“What’s the Best Way to Sail From World to World?”

“What’s the Best Way to Sail From World to World?” November 14, 2019


Taken, with caption (modified), from Wikimedia Commons s.v. exoplanets.
This artist’s conception illustrates a Jupiter-like planet alone in the dark of space, floating freely without a parent star. Astronomers recently uncovered evidence for ten such lone worlds, which are thought to have been “booted,” or ejected, from developing solar systems. The planet survey, called the Microlensing Observations in Astrophysics (MOA) project, scanned the central bulge of our Milky Way galaxy from 2006 to 2007. It used a 5.9-foot (1.8-meter) telescope at Mount John University Observatory in New Zealand, and a technique called gravitational microlensing. Astronomers estimate that free-floating worlds are more common than stars in our Milky Way galaxy, and perhaps in other galaxies, too.


“Did you miss seeing Mercury transit the sun? Don’t worry, it’ll happen again in May 2049”


“What’s the Best Way to Sail From World to World? Electric Sails or Solar Sails?”


“This Stingray-Shaped Spacecraft Could Be Perfect For Exploring Venus’ Dark Side: Could a stingray-shaped spacecraft get to the dark side of Venus by flapping its wings?”


“Proposed Interstellar Mission Reaches for the Stars, One Generation at a Time: Starting in the early 2030s, the project could become our first purposeful step out of the solar system—if it launches at all”


“NASA gave Ultima Thule a new official name: The far-flung solar system body is now Arrokoth, the Powhatan word for ‘sky’”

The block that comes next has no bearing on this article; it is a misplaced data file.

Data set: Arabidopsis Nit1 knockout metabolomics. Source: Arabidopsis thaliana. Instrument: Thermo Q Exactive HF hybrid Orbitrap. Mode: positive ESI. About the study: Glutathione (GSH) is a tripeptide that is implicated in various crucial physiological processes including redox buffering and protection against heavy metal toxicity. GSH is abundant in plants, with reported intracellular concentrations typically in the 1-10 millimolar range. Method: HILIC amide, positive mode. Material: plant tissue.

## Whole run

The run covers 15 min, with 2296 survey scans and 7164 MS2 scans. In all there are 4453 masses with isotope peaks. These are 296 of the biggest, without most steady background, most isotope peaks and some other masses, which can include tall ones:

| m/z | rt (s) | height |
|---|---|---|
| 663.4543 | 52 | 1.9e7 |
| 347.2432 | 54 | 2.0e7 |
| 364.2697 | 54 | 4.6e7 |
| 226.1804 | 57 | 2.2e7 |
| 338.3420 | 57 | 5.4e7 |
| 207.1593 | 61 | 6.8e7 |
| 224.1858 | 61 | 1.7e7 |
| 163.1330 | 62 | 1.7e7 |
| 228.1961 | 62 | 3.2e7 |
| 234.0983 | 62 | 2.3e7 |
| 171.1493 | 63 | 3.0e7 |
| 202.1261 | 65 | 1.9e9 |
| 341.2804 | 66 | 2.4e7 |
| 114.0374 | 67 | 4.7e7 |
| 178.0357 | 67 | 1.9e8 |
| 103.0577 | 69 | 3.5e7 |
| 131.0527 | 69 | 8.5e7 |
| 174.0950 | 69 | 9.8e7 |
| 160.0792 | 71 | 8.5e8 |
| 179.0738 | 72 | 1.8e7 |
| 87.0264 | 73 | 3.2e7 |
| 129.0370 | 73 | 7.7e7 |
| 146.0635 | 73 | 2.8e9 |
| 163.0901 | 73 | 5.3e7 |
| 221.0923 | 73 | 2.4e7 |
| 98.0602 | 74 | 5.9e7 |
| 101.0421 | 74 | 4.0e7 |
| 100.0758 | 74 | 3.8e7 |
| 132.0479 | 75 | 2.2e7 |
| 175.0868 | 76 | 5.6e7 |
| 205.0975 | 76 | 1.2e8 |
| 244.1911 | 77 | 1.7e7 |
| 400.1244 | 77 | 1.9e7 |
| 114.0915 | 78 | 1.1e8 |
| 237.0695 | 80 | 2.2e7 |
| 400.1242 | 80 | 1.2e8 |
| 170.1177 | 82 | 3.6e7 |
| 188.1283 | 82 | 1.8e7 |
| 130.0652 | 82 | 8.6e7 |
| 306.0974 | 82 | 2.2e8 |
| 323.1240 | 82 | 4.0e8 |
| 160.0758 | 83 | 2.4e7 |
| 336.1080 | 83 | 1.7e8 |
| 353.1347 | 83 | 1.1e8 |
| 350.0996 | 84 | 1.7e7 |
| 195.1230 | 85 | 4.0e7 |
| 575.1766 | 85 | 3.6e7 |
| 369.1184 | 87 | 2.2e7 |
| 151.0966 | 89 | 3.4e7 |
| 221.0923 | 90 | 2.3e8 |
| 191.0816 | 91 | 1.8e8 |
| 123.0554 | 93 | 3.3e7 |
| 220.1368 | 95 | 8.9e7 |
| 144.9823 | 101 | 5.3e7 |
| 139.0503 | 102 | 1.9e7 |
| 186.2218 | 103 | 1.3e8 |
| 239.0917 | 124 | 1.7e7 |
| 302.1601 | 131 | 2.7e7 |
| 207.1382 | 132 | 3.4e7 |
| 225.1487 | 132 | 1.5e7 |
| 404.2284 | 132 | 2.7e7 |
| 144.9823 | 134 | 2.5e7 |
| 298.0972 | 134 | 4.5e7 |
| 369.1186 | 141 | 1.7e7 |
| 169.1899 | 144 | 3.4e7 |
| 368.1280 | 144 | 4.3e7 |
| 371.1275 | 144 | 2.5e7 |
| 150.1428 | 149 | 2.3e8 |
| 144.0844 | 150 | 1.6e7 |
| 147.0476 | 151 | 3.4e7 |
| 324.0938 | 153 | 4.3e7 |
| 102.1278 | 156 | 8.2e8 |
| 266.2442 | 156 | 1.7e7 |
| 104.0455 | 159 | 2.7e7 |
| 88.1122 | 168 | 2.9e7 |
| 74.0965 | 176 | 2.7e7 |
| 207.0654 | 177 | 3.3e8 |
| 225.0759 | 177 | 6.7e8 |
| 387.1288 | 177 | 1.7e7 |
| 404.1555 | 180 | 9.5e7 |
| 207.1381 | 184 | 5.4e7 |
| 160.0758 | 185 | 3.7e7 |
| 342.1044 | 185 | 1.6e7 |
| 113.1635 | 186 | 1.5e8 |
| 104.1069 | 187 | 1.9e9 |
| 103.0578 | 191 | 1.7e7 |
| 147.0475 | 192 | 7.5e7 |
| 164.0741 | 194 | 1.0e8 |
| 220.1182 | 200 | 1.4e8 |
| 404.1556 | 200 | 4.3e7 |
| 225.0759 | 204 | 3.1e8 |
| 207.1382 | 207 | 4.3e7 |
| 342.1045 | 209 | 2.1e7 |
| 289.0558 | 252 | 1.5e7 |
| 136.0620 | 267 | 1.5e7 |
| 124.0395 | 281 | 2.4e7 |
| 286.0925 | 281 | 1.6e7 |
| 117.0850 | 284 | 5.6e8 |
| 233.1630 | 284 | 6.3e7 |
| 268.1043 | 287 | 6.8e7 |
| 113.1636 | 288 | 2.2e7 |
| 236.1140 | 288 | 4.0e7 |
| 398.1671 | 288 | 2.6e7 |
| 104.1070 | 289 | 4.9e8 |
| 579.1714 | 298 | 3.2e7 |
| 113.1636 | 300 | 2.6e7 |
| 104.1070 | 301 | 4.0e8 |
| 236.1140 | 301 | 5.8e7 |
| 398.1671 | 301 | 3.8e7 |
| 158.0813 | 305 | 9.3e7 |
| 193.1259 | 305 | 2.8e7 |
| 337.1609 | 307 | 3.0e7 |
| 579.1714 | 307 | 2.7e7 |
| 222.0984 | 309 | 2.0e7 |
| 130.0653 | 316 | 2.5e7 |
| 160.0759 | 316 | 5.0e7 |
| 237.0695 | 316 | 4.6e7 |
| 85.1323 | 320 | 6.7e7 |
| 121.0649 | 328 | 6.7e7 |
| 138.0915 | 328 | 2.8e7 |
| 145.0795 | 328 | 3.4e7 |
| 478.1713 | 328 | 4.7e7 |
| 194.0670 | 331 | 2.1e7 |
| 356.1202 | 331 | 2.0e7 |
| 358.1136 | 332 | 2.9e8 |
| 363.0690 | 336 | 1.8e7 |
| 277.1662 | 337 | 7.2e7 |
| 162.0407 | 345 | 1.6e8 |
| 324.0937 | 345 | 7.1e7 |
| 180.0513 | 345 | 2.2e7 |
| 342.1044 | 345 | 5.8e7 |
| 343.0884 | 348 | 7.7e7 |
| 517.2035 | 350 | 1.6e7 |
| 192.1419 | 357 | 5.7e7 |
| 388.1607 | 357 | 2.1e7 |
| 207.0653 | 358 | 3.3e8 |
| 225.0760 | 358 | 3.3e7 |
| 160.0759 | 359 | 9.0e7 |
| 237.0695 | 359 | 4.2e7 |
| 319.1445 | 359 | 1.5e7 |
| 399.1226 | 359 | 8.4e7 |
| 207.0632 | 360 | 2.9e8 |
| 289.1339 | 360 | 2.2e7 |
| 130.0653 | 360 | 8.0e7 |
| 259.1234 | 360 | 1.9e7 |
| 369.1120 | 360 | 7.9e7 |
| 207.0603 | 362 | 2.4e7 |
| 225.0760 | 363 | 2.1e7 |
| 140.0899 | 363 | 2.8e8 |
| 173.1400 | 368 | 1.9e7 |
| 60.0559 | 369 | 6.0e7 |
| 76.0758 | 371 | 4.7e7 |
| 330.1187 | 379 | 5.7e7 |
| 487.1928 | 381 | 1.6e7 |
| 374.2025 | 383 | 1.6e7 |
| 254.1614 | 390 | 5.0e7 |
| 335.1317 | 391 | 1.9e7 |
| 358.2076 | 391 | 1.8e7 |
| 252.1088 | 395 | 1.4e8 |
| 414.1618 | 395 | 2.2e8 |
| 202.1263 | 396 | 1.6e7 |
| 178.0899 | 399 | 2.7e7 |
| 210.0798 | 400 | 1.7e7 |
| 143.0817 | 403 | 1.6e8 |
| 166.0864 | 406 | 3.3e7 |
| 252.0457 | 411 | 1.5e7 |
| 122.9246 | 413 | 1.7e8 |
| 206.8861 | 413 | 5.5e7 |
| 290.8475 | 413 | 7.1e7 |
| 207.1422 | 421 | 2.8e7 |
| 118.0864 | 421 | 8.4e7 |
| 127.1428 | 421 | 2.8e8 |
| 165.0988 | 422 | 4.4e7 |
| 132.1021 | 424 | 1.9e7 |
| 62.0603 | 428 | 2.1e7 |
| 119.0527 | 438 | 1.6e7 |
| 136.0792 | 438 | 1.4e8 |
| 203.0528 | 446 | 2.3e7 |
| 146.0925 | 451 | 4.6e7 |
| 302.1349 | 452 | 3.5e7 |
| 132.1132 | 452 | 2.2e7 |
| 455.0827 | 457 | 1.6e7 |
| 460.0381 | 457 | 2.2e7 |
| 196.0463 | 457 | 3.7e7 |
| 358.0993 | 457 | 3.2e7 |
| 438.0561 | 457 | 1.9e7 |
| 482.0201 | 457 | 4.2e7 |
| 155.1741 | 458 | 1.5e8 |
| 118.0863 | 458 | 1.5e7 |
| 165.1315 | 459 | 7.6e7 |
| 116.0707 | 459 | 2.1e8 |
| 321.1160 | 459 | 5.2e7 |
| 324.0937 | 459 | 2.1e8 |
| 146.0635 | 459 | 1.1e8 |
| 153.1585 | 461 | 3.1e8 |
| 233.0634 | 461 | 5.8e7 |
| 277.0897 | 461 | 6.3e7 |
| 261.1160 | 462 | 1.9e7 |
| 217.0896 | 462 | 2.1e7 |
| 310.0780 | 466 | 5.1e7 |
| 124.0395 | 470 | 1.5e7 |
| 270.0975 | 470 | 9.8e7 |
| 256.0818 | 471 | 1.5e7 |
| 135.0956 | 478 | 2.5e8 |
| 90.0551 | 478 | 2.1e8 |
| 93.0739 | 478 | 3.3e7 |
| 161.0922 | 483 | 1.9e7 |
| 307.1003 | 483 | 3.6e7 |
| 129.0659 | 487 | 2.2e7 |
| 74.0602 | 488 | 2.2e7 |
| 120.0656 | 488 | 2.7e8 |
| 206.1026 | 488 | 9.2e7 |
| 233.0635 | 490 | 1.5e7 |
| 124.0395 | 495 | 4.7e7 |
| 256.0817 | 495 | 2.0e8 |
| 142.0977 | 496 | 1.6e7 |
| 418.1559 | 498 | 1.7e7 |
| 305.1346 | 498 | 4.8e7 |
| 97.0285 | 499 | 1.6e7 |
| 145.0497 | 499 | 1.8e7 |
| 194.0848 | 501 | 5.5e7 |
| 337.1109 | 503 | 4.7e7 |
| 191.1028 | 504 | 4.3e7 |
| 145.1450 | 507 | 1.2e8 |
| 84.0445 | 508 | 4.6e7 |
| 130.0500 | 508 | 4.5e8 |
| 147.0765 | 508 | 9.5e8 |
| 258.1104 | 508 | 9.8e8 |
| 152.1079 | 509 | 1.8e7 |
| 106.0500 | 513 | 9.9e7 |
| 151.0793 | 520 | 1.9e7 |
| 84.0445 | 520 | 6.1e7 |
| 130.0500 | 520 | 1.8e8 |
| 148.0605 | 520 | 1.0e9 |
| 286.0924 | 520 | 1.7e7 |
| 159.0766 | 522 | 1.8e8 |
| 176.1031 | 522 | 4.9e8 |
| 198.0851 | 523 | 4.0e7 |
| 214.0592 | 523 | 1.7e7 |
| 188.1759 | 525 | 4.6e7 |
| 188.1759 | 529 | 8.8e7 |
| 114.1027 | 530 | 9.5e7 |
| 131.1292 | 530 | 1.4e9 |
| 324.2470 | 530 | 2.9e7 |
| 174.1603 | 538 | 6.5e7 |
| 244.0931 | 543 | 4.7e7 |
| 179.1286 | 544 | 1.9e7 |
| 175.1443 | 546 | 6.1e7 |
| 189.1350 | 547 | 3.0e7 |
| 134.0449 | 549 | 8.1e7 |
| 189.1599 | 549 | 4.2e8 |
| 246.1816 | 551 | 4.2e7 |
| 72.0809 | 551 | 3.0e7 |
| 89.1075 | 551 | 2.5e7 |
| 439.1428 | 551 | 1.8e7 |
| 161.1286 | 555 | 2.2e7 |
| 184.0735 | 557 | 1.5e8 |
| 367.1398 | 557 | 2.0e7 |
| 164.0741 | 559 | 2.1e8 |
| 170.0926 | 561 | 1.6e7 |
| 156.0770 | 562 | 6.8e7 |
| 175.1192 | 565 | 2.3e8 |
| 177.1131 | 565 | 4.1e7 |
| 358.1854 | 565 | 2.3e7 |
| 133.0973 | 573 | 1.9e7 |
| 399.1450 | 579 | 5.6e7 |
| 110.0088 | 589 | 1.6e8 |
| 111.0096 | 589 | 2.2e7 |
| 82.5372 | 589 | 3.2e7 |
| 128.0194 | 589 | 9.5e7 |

“[J]ust as I believe that the Book of Scripture illumines the pathway to God, so I believe that the Book of Nature, with its astonishing details – the blade of grass, the Conus cedonulli, or the resonance levels of the carbon atom – also suggest a God of purpose and a God of design. And I think my belief makes me no less a scientist.”  (Owen Gingerich, former Research Professor of Astronomy and of the History of Science at Harvard University, currently senior astronomer at the Smithsonian Astrophysical Observatory)


“Scientific progress is the discovery of a more and more comprehensive simplicity. . . .  The previous successes give us confidence in the future of science: we become more and more conscious of the fact that the universe is cognizable.”  (Father Georges Lemaître [1894-1966], Belgian astronomer, physicist, and priest, and, arguably, originator of the theory of the “Big Bang”)


“The most incomprehensible thing about the universe is that it is comprehensible.”  (Albert Einstein, German-American physicist [1879-1955])


“The idea of a universal mind or Logos would be, I think, a fairly plausible inference from the present state of scientific theory.”  (Sir Arthur Eddington, British astronomer, physicist, and mathematician [1882-1944])


“Let me say that I don’t see any conflict between science and religion. I go to church as many other scientists do. I share with most religious people a sense of mystery and wonder at the universe and I want to participate in religious ritual and practices because they’re something that all humans can share.”  (Sir Martin Rees, British cosmologist and astrophysicist; Astronomer Royal since 1995; president of the Royal Society 2005-2010; Master of Trinity College, Cambridge, 2004-2012.)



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